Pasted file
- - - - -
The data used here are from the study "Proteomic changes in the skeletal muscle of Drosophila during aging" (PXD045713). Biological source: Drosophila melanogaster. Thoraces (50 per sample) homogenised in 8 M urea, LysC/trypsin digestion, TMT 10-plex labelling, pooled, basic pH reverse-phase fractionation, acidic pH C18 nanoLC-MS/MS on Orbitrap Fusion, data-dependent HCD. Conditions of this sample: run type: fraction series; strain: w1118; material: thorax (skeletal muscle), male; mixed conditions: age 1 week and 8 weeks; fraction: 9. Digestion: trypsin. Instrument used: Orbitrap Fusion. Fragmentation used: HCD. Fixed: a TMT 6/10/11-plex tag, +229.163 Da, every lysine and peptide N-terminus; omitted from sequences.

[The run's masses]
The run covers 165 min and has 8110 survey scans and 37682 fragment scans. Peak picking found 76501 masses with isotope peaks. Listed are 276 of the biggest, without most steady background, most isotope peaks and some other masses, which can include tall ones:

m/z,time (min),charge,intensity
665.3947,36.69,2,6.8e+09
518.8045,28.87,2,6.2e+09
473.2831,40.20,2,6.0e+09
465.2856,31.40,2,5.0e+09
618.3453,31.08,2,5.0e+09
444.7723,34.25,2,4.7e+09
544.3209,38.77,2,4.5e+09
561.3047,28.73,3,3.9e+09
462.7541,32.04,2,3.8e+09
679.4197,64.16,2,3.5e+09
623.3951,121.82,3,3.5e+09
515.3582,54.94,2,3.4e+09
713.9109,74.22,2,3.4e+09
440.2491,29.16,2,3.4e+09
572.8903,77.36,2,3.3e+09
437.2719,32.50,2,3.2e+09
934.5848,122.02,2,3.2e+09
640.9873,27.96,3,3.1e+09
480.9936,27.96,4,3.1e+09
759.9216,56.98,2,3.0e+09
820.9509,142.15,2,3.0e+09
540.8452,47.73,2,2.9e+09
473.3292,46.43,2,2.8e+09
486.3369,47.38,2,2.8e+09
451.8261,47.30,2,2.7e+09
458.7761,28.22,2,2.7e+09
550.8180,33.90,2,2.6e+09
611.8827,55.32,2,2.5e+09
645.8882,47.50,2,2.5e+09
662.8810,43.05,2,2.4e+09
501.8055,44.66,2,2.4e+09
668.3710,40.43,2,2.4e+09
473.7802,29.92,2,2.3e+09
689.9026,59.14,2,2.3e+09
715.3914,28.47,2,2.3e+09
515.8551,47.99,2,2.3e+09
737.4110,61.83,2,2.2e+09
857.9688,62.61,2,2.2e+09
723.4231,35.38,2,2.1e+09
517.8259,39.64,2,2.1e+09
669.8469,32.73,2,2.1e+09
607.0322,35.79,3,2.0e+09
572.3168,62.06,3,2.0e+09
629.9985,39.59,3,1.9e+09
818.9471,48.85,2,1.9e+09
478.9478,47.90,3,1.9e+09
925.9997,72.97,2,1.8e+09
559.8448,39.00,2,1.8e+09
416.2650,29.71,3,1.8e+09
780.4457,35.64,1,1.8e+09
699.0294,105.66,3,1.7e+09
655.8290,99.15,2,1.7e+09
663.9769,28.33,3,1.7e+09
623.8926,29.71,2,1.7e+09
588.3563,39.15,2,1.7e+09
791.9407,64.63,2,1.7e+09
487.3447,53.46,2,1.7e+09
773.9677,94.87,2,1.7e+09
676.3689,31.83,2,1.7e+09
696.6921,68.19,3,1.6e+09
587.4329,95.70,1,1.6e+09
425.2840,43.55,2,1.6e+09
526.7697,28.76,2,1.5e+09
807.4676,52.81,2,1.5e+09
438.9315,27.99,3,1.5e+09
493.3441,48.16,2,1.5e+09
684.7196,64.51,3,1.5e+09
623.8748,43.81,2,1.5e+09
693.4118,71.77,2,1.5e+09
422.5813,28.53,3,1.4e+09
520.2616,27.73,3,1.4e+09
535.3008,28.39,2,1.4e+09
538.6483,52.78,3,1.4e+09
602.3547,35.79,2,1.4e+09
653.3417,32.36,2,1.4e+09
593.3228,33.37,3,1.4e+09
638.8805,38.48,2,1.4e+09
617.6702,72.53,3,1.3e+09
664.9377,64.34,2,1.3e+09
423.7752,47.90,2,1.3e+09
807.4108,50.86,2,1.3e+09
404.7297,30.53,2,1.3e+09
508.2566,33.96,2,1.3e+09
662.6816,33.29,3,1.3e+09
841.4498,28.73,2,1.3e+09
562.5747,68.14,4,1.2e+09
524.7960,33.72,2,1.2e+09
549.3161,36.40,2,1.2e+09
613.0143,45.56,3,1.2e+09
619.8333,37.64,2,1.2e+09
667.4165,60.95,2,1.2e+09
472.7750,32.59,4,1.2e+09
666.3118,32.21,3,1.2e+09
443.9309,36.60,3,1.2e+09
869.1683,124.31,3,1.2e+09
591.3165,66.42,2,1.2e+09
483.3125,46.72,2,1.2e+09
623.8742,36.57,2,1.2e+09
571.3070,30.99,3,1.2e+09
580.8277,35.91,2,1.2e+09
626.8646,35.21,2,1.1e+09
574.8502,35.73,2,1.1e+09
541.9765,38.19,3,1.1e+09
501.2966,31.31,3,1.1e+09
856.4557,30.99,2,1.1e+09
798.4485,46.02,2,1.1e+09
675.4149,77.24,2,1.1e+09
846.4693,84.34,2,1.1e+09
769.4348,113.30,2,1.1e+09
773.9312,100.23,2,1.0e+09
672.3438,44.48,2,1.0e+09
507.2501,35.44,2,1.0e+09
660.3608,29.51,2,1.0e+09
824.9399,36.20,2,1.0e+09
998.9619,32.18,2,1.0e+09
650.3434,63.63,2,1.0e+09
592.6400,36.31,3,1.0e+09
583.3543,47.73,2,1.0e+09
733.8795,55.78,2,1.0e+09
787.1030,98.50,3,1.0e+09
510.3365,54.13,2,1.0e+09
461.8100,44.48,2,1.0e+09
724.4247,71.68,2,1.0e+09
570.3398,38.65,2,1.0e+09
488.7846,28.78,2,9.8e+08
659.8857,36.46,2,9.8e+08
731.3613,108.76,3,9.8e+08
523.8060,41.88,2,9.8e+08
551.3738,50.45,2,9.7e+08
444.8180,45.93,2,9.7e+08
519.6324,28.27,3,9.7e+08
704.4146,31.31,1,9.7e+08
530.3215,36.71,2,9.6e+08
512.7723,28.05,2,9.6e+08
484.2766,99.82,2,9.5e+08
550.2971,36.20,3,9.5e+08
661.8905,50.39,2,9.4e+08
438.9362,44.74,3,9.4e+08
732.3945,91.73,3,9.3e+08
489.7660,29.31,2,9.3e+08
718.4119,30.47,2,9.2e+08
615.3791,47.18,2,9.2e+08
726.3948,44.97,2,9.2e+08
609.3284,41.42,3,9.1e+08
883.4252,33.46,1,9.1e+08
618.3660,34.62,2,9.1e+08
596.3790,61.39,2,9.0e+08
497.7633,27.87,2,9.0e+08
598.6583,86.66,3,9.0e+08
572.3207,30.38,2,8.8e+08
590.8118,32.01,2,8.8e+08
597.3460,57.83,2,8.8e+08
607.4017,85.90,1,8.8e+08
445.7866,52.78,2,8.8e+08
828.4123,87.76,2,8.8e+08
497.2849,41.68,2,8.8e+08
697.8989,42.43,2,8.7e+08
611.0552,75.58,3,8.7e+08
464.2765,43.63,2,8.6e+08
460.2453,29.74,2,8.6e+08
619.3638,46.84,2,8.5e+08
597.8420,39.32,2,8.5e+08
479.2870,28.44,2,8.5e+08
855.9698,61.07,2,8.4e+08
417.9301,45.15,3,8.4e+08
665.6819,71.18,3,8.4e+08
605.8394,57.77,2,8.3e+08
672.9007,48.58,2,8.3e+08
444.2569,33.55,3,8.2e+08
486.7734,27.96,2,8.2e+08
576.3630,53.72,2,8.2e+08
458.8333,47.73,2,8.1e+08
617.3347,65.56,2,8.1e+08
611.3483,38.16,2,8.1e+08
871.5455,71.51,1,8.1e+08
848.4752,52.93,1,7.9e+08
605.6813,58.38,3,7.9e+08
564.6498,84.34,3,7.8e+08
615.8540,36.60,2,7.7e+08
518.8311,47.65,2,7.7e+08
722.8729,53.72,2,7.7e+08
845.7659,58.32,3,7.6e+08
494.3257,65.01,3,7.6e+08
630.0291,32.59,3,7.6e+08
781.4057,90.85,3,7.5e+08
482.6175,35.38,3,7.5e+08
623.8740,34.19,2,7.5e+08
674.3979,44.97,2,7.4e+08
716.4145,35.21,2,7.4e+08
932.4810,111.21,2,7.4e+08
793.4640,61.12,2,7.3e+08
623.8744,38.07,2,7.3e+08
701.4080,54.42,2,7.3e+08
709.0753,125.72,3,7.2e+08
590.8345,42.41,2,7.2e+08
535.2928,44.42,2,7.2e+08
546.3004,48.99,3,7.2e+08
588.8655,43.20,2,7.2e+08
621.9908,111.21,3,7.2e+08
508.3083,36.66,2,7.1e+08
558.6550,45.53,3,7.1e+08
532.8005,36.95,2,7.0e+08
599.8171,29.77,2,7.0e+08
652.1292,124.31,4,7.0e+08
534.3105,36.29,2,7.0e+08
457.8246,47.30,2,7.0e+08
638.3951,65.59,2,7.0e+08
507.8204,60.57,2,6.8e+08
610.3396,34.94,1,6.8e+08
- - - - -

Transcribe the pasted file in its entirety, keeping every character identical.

The data used here are from the study "Proteomic changes in the skeletal muscle of Drosophila during aging" (PXD045713). Biological source: Drosophila melanogaster. Thoraces (50 per sample) homogenised in 8 M urea, LysC/trypsin digestion, TMT 10-plex labelling, pooled, basic pH reverse-phase fractionation, acidic pH C18 nanoLC-MS/MS on Orbitrap Fusion, data-dependent HCD. Conditions of this sample: run type: fraction series; strain: w1118; material: thorax (skeletal muscle), male; mixed conditions: age 1 week and 8 weeks; fraction: 9. Digestion: trypsin. Instrument used: Orbitrap Fusion. Fragmentation used: HCD. Fixed: a TMT 6/10/11-plex tag, +229.163 Da, every lysine and peptide N-terminus; omitted from sequences.

[The run's masses]
The run covers 165 min and has 8110 survey scans and 37682 fragment scans. Peak picking found 76501 masses with isotope peaks. Listed are 276 of the biggest, without most steady background, most isotope peaks and some other masses, which can include tall ones:

m/z,time (min),charge,intensity
665.3947,36.69,2,6.8e+09
518.8045,28.87,2,6.2e+09
473.2831,40.20,2,6.0e+09
465.2856,31.40,2,5.0e+09
618.3453,31.08,2,5.0e+09
444.7723,34.25,2,4.7e+09
544.3209,38.77,2,4.5e+09
561.3047,28.73,3,3.9e+09
462.7541,32.04,2,3.8e+09
679.4197,64.16,2,3.5e+09
623.3951,121.82,3,3.5e+09
515.3582,54.94,2,3.4e+09
713.9109,74.22,2,3.4e+09
440.2491,29.16,2,3.4e+09
572.8903,77.36,2,3.3e+09
437.2719,32.50,2,3.2e+09
934.5848,122.02,2,3.2e+09
640.9873,27.96,3,3.1e+09
480.9936,27.96,4,3.1e+09
759.9216,56.98,2,3.0e+09
820.9509,142.15,2,3.0e+09
540.8452,47.73,2,2.9e+09
473.3292,46.43,2,2.8e+09
486.3369,47.38,2,2.8e+09
451.8261,47.30,2,2.7e+09
458.7761,28.22,2,2.7e+09
550.8180,33.90,2,2.6e+09
611.8827,55.32,2,2.5e+09
645.8882,47.50,2,2.5e+09
662.8810,43.05,2,2.4e+09
501.8055,44.66,2,2.4e+09
668.3710,40.43,2,2.4e+09
473.7802,29.92,2,2.3e+09
689.9026,59.14,2,2.3e+09
715.3914,28.47,2,2.3e+09
515.8551,47.99,2,2.3e+09
737.4110,61.83,2,2.2e+09
857.9688,62.61,2,2.2e+09
723.4231,35.38,2,2.1e+09
517.8259,39.64,2,2.1e+09
669.8469,32.73,2,2.1e+09
607.0322,35.79,3,2.0e+09
572.3168,62.06,3,2.0e+09
629.9985,39.59,3,1.9e+09
818.9471,48.85,2,1.9e+09
478.9478,47.90,3,1.9e+09
925.9997,72.97,2,1.8e+09
559.8448,39.00,2,1.8e+09
416.2650,29.71,3,1.8e+09
780.4457,35.64,1,1.8e+09
699.0294,105.66,3,1.7e+09
655.8290,99.15,2,1.7e+09
663.9769,28.33,3,1.7e+09
623.8926,29.71,2,1.7e+09
588.3563,39.15,2,1.7e+09
791.9407,64.63,2,1.7e+09
487.3447,53.46,2,1.7e+09
773.9677,94.87,2,1.7e+09
676.3689,31.83,2,1.7e+09
696.6921,68.19,3,1.6e+09
587.4329,95.70,1,1.6e+09
425.2840,43.55,2,1.6e+09
526.7697,28.76,2,1.5e+09
807.4676,52.81,2,1.5e+09
438.9315,27.99,3,1.5e+09
493.3441,48.16,2,1.5e+09
684.7196,64.51,3,1.5e+09
623.8748,43.81,2,1.5e+09
693.4118,71.77,2,1.5e+09
422.5813,28.53,3,1.4e+09
520.2616,27.73,3,1.4e+09
535.3008,28.39,2,1.4e+09
538.6483,52.78,3,1.4e+09
602.3547,35.79,2,1.4e+09
653.3417,32.36,2,1.4e+09
593.3228,33.37,3,1.4e+09
638.8805,38.48,2,1.4e+09
617.6702,72.53,3,1.3e+09
664.9377,64.34,2,1.3e+09
423.7752,47.90,2,1.3e+09
807.4108,50.86,2,1.3e+09
404.7297,30.53,2,1.3e+09
508.2566,33.96,2,1.3e+09
662.6816,33.29,3,1.3e+09
841.4498,28.73,2,1.3e+09
562.5747,68.14,4,1.2e+09
524.7960,33.72,2,1.2e+09
549.3161,36.40,2,1.2e+09
613.0143,45.56,3,1.2e+09
619.8333,37.64,2,1.2e+09
667.4165,60.95,2,1.2e+09
472.7750,32.59,4,1.2e+09
666.3118,32.21,3,1.2e+09
443.9309,36.60,3,1.2e+09
869.1683,124.31,3,1.2e+09
591.3165,66.42,2,1.2e+09
483.3125,46.72,2,1.2e+09
623.8742,36.57,2,1.2e+09
571.3070,30.99,3,1.2e+09
580.8277,35.91,2,1.2e+09
626.8646,35.21,2,1.1e+09
574.8502,35.73,2,1.1e+09
541.9765,38.19,3,1.1e+09
501.2966,31.31,3,1.1e+09
856.4557,30.99,2,1.1e+09
798.4485,46.02,2,1.1e+09
675.4149,77.24,2,1.1e+09
846.4693,84.34,2,1.1e+09
769.4348,113.30,2,1.1e+09
773.9312,100.23,2,1.0e+09
672.3438,44.48,2,1.0e+09
507.2501,35.44,2,1.0e+09
660.3608,29.51,2,1.0e+09
824.9399,36.20,2,1.0e+09
998.9619,32.18,2,1.0e+09
650.3434,63.63,2,1.0e+09
592.6400,36.31,3,1.0e+09
583.3543,47.73,2,1.0e+09
733.8795,55.78,2,1.0e+09
787.1030,98.50,3,1.0e+09
510.3365,54.13,2,1.0e+09
461.8100,44.48,2,1.0e+09
724.4247,71.68,2,1.0e+09
570.3398,38.65,2,1.0e+09
488.7846,28.78,2,9.8e+08
659.8857,36.46,2,9.8e+08
731.3613,108.76,3,9.8e+08
523.8060,41.88,2,9.8e+08
551.3738,50.45,2,9.7e+08
444.8180,45.93,2,9.7e+08
519.6324,28.27,3,9.7e+08
704.4146,31.31,1,9.7e+08
530.3215,36.71,2,9.6e+08
512.7723,28.05,2,9.6e+08
484.2766,99.82,2,9.5e+08
550.2971,36.20,3,9.5e+08
661.8905,50.39,2,9.4e+08
438.9362,44.74,3,9.4e+08
732.3945,91.73,3,9.3e+08
489.7660,29.31,2,9.3e+08
718.4119,30.47,2,9.2e+08
615.3791,47.18,2,9.2e+08
726.3948,44.97,2,9.2e+08
609.3284,41.42,3,9.1e+08
883.4252,33.46,1,9.1e+08
618.3660,34.62,2,9.1e+08
596.3790,61.39,2,9.0e+08
497.7633,27.87,2,9.0e+08
598.6583,86.66,3,9.0e+08
572.3207,30.38,2,8.8e+08
590.8118,32.01,2,8.8e+08
597.3460,57.83,2,8.8e+08
607.4017,85.90,1,8.8e+08
445.7866,52.78,2,8.8e+08
828.4123,87.76,2,8.8e+08
497.2849,41.68,2,8.8e+08
697.8989,42.43,2,8.7e+08
611.0552,75.58,3,8.7e+08
464.2765,43.63,2,8.6e+08
460.2453,29.74,2,8.6e+08
619.3638,46.84,2,8.5e+08
597.8420,39.32,2,8.5e+08
479.2870,28.44,2,8.5e+08
855.9698,61.07,2,8.4e+08
417.9301,45.15,3,8.4e+08
665.6819,71.18,3,8.4e+08
605.8394,57.77,2,8.3e+08
672.9007,48.58,2,8.3e+08
444.2569,33.55,3,8.2e+08
486.7734,27.96,2,8.2e+08
576.3630,53.72,2,8.2e+08
458.8333,47.73,2,8.1e+08
617.3347,65.56,2,8.1e+08
611.3483,38.16,2,8.1e+08
871.5455,71.51,1,8.1e+08
848.4752,52.93,1,7.9e+08
605.6813,58.38,3,7.9e+08
564.6498,84.34,3,7.8e+08
615.8540,36.60,2,7.7e+08
518.8311,47.65,2,7.7e+08
722.8729,53.72,2,7.7e+08
845.7659,58.32,3,7.6e+08
494.3257,65.01,3,7.6e+08
630.0291,32.59,3,7.6e+08
781.4057,90.85,3,7.5e+08
482.6175,35.38,3,7.5e+08
623.8740,34.19,2,7.5e+08
674.3979,44.97,2,7.4e+08
716.4145,35.21,2,7.4e+08
932.4810,111.21,2,7.4e+08
793.4640,61.12,2,7.3e+08
623.8744,38.07,2,7.3e+08
701.4080,54.42,2,7.3e+08
709.0753,125.72,3,7.2e+08
590.8345,42.41,2,7.2e+08
535.2928,44.42,2,7.2e+08
546.3004,48.99,3,7.2e+08
588.8655,43.20,2,7.2e+08
621.9908,111.21,3,7.2e+08
508.3083,36.66,2,7.1e+08
558.6550,45.53,3,7.1e+08
532.8005,36.95,2,7.0e+08
599.8171,29.77,2,7.0e+08
652.1292,124.31,4,7.0e+08
534.3105,36.29,2,7.0e+08
457.8246,47.30,2,7.0e+08
638.3951,65.59,2,7.0e+08
507.8204,60.57,2,6.8e+08
610.3396,34.94,1,6.8e+08